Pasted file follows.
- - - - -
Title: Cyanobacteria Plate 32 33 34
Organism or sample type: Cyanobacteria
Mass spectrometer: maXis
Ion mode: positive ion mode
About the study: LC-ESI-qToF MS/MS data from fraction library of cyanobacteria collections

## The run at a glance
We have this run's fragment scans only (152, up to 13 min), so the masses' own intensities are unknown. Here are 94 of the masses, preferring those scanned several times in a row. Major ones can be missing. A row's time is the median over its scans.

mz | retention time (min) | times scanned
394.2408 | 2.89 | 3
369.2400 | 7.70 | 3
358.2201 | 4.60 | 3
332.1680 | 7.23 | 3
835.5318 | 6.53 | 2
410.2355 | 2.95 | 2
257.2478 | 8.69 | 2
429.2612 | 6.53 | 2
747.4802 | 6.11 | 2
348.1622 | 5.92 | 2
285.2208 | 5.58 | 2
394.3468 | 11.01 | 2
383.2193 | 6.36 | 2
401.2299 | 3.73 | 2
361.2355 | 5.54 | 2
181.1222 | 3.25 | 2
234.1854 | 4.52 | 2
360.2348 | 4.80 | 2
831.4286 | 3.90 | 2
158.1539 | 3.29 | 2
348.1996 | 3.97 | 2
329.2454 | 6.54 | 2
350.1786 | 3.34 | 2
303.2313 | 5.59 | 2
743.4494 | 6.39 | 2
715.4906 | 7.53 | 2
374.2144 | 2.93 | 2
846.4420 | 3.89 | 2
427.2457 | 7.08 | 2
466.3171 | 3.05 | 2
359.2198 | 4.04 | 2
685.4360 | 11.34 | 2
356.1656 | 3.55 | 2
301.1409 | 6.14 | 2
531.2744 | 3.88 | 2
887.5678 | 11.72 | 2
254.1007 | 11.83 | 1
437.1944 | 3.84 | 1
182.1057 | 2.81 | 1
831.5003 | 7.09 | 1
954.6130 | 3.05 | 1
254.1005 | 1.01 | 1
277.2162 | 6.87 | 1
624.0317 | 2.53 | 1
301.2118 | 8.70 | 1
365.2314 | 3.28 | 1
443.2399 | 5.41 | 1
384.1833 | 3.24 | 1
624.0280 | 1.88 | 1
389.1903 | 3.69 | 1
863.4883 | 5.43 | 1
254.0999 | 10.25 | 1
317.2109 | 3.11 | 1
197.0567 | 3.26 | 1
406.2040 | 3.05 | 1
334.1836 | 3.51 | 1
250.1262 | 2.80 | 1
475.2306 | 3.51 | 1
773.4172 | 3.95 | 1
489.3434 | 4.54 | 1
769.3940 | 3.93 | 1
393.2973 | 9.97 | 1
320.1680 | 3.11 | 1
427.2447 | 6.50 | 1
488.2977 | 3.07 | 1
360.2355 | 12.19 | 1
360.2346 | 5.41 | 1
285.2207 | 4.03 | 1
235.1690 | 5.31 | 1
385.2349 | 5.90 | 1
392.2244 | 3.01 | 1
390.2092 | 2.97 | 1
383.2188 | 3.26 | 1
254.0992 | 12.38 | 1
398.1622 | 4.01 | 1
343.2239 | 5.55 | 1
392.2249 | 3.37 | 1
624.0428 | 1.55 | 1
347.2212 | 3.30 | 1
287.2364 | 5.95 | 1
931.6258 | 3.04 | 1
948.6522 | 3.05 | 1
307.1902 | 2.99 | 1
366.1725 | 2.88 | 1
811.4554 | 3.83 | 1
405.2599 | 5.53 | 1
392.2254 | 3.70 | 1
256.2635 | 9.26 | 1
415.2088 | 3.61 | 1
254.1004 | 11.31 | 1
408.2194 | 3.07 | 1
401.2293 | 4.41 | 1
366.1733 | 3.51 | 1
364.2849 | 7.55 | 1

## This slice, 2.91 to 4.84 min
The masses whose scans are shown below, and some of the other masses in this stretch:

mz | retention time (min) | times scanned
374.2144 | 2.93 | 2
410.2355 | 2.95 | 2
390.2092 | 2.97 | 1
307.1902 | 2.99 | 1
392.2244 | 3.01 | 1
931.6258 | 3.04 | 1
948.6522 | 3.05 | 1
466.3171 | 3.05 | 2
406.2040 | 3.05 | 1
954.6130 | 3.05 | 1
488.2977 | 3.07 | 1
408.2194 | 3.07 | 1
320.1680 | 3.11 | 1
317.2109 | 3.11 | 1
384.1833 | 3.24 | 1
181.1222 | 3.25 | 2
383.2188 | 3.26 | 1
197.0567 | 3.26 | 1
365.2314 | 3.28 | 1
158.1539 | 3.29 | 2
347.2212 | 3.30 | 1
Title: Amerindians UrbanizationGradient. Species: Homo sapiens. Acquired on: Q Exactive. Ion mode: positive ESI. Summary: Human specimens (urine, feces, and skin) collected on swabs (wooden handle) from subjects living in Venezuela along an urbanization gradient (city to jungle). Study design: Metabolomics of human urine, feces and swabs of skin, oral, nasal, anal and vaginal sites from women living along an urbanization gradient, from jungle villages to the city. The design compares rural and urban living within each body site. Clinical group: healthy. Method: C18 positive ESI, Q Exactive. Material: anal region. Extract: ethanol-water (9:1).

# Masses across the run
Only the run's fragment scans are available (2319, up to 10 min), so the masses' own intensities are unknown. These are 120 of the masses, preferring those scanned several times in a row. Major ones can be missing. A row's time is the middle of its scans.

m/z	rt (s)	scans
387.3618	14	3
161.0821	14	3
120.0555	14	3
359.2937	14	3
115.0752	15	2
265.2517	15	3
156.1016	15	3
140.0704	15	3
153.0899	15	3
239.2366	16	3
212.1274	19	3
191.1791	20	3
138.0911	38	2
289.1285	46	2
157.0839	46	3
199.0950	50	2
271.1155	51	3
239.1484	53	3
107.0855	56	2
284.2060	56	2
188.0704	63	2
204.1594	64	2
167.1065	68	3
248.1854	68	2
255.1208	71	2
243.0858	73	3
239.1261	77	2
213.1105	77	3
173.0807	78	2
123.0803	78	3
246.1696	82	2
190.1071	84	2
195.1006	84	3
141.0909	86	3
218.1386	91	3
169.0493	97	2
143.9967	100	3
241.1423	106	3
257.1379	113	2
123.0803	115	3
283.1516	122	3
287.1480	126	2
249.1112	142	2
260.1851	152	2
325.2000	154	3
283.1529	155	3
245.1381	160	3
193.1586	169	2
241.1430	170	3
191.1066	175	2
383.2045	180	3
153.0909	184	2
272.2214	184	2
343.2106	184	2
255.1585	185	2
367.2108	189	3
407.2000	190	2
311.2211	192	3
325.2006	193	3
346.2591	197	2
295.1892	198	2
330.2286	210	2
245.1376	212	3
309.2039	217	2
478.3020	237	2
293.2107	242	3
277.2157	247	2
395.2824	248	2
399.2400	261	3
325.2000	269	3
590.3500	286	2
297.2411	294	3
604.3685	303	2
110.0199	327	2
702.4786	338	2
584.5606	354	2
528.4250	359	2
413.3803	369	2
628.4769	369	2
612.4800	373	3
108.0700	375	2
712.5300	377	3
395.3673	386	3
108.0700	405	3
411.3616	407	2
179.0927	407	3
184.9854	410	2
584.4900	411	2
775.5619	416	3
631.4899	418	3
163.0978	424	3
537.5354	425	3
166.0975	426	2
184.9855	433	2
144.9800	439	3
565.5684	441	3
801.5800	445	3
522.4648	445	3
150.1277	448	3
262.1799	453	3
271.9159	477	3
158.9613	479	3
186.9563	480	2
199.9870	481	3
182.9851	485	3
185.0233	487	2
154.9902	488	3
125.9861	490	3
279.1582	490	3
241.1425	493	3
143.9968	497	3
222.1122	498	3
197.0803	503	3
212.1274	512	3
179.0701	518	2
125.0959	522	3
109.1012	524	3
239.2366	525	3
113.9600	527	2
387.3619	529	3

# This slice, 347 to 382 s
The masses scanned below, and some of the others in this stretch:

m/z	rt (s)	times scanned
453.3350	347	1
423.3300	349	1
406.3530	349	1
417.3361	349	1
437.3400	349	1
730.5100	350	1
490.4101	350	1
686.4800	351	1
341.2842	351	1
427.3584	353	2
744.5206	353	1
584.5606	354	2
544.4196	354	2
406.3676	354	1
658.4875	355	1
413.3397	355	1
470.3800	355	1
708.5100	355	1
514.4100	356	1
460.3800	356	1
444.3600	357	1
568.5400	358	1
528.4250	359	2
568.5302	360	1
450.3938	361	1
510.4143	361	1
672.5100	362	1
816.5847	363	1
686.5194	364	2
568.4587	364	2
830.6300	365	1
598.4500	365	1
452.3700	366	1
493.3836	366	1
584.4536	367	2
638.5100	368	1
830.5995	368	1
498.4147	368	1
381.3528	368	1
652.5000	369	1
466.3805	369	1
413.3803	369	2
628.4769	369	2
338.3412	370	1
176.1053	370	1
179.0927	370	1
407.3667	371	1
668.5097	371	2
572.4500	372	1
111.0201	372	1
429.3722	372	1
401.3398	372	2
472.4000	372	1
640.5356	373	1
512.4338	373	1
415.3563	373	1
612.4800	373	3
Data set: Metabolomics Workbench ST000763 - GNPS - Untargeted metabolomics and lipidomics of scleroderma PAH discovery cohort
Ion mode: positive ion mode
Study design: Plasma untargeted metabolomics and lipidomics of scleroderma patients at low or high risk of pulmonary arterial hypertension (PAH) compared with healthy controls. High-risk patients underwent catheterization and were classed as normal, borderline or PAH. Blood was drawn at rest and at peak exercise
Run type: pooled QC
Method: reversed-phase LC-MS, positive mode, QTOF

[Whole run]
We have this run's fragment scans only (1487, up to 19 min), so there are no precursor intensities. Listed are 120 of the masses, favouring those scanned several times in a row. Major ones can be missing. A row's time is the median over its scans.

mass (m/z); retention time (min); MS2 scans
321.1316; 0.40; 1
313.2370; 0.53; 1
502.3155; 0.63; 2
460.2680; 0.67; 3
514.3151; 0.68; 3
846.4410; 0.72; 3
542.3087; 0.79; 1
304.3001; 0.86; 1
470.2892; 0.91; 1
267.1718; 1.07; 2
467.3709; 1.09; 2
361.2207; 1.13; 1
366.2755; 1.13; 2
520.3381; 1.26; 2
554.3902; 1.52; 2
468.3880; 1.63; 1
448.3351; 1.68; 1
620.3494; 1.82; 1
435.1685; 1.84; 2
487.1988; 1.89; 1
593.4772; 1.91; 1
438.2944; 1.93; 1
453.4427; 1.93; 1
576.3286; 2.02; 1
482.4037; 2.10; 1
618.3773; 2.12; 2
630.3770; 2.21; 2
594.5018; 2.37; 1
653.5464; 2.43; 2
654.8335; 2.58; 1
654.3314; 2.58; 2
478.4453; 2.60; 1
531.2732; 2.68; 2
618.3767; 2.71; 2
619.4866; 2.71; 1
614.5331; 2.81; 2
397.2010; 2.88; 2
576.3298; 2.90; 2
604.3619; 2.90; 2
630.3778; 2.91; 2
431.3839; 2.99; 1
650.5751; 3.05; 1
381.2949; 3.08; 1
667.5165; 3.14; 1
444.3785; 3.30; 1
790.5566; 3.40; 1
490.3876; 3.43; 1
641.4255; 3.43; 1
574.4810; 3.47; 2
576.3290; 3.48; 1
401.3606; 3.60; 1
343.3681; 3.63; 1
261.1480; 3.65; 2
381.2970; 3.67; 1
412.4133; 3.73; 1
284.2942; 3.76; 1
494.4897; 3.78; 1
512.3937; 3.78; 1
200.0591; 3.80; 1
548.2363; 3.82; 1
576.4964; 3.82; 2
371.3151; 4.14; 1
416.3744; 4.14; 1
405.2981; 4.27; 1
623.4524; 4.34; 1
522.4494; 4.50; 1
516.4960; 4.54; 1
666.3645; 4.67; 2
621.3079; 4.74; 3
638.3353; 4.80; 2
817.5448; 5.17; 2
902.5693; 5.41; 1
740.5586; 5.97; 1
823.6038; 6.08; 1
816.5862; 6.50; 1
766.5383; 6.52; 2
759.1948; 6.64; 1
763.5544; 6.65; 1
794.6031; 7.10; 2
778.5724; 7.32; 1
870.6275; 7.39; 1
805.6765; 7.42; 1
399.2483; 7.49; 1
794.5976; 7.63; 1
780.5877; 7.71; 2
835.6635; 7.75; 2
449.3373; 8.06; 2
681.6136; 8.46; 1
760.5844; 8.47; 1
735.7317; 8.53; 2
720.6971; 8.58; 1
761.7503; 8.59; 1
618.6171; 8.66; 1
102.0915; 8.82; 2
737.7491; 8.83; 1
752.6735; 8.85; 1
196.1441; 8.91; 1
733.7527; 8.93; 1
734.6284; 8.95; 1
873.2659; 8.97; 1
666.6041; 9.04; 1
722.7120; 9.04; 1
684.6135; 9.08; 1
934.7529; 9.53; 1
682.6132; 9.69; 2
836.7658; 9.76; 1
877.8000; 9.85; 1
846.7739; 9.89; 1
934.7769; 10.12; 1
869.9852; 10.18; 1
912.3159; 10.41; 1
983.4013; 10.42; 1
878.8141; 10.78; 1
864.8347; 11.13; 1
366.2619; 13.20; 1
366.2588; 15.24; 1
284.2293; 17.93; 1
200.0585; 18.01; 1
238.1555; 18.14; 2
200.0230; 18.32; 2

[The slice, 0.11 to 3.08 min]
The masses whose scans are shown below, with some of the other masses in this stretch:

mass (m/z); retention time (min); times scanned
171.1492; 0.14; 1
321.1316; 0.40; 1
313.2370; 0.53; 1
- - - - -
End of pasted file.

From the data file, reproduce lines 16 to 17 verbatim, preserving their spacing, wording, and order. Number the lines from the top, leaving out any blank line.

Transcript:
429.2612 | 6.53 | 2
747.4802 | 6.11 | 2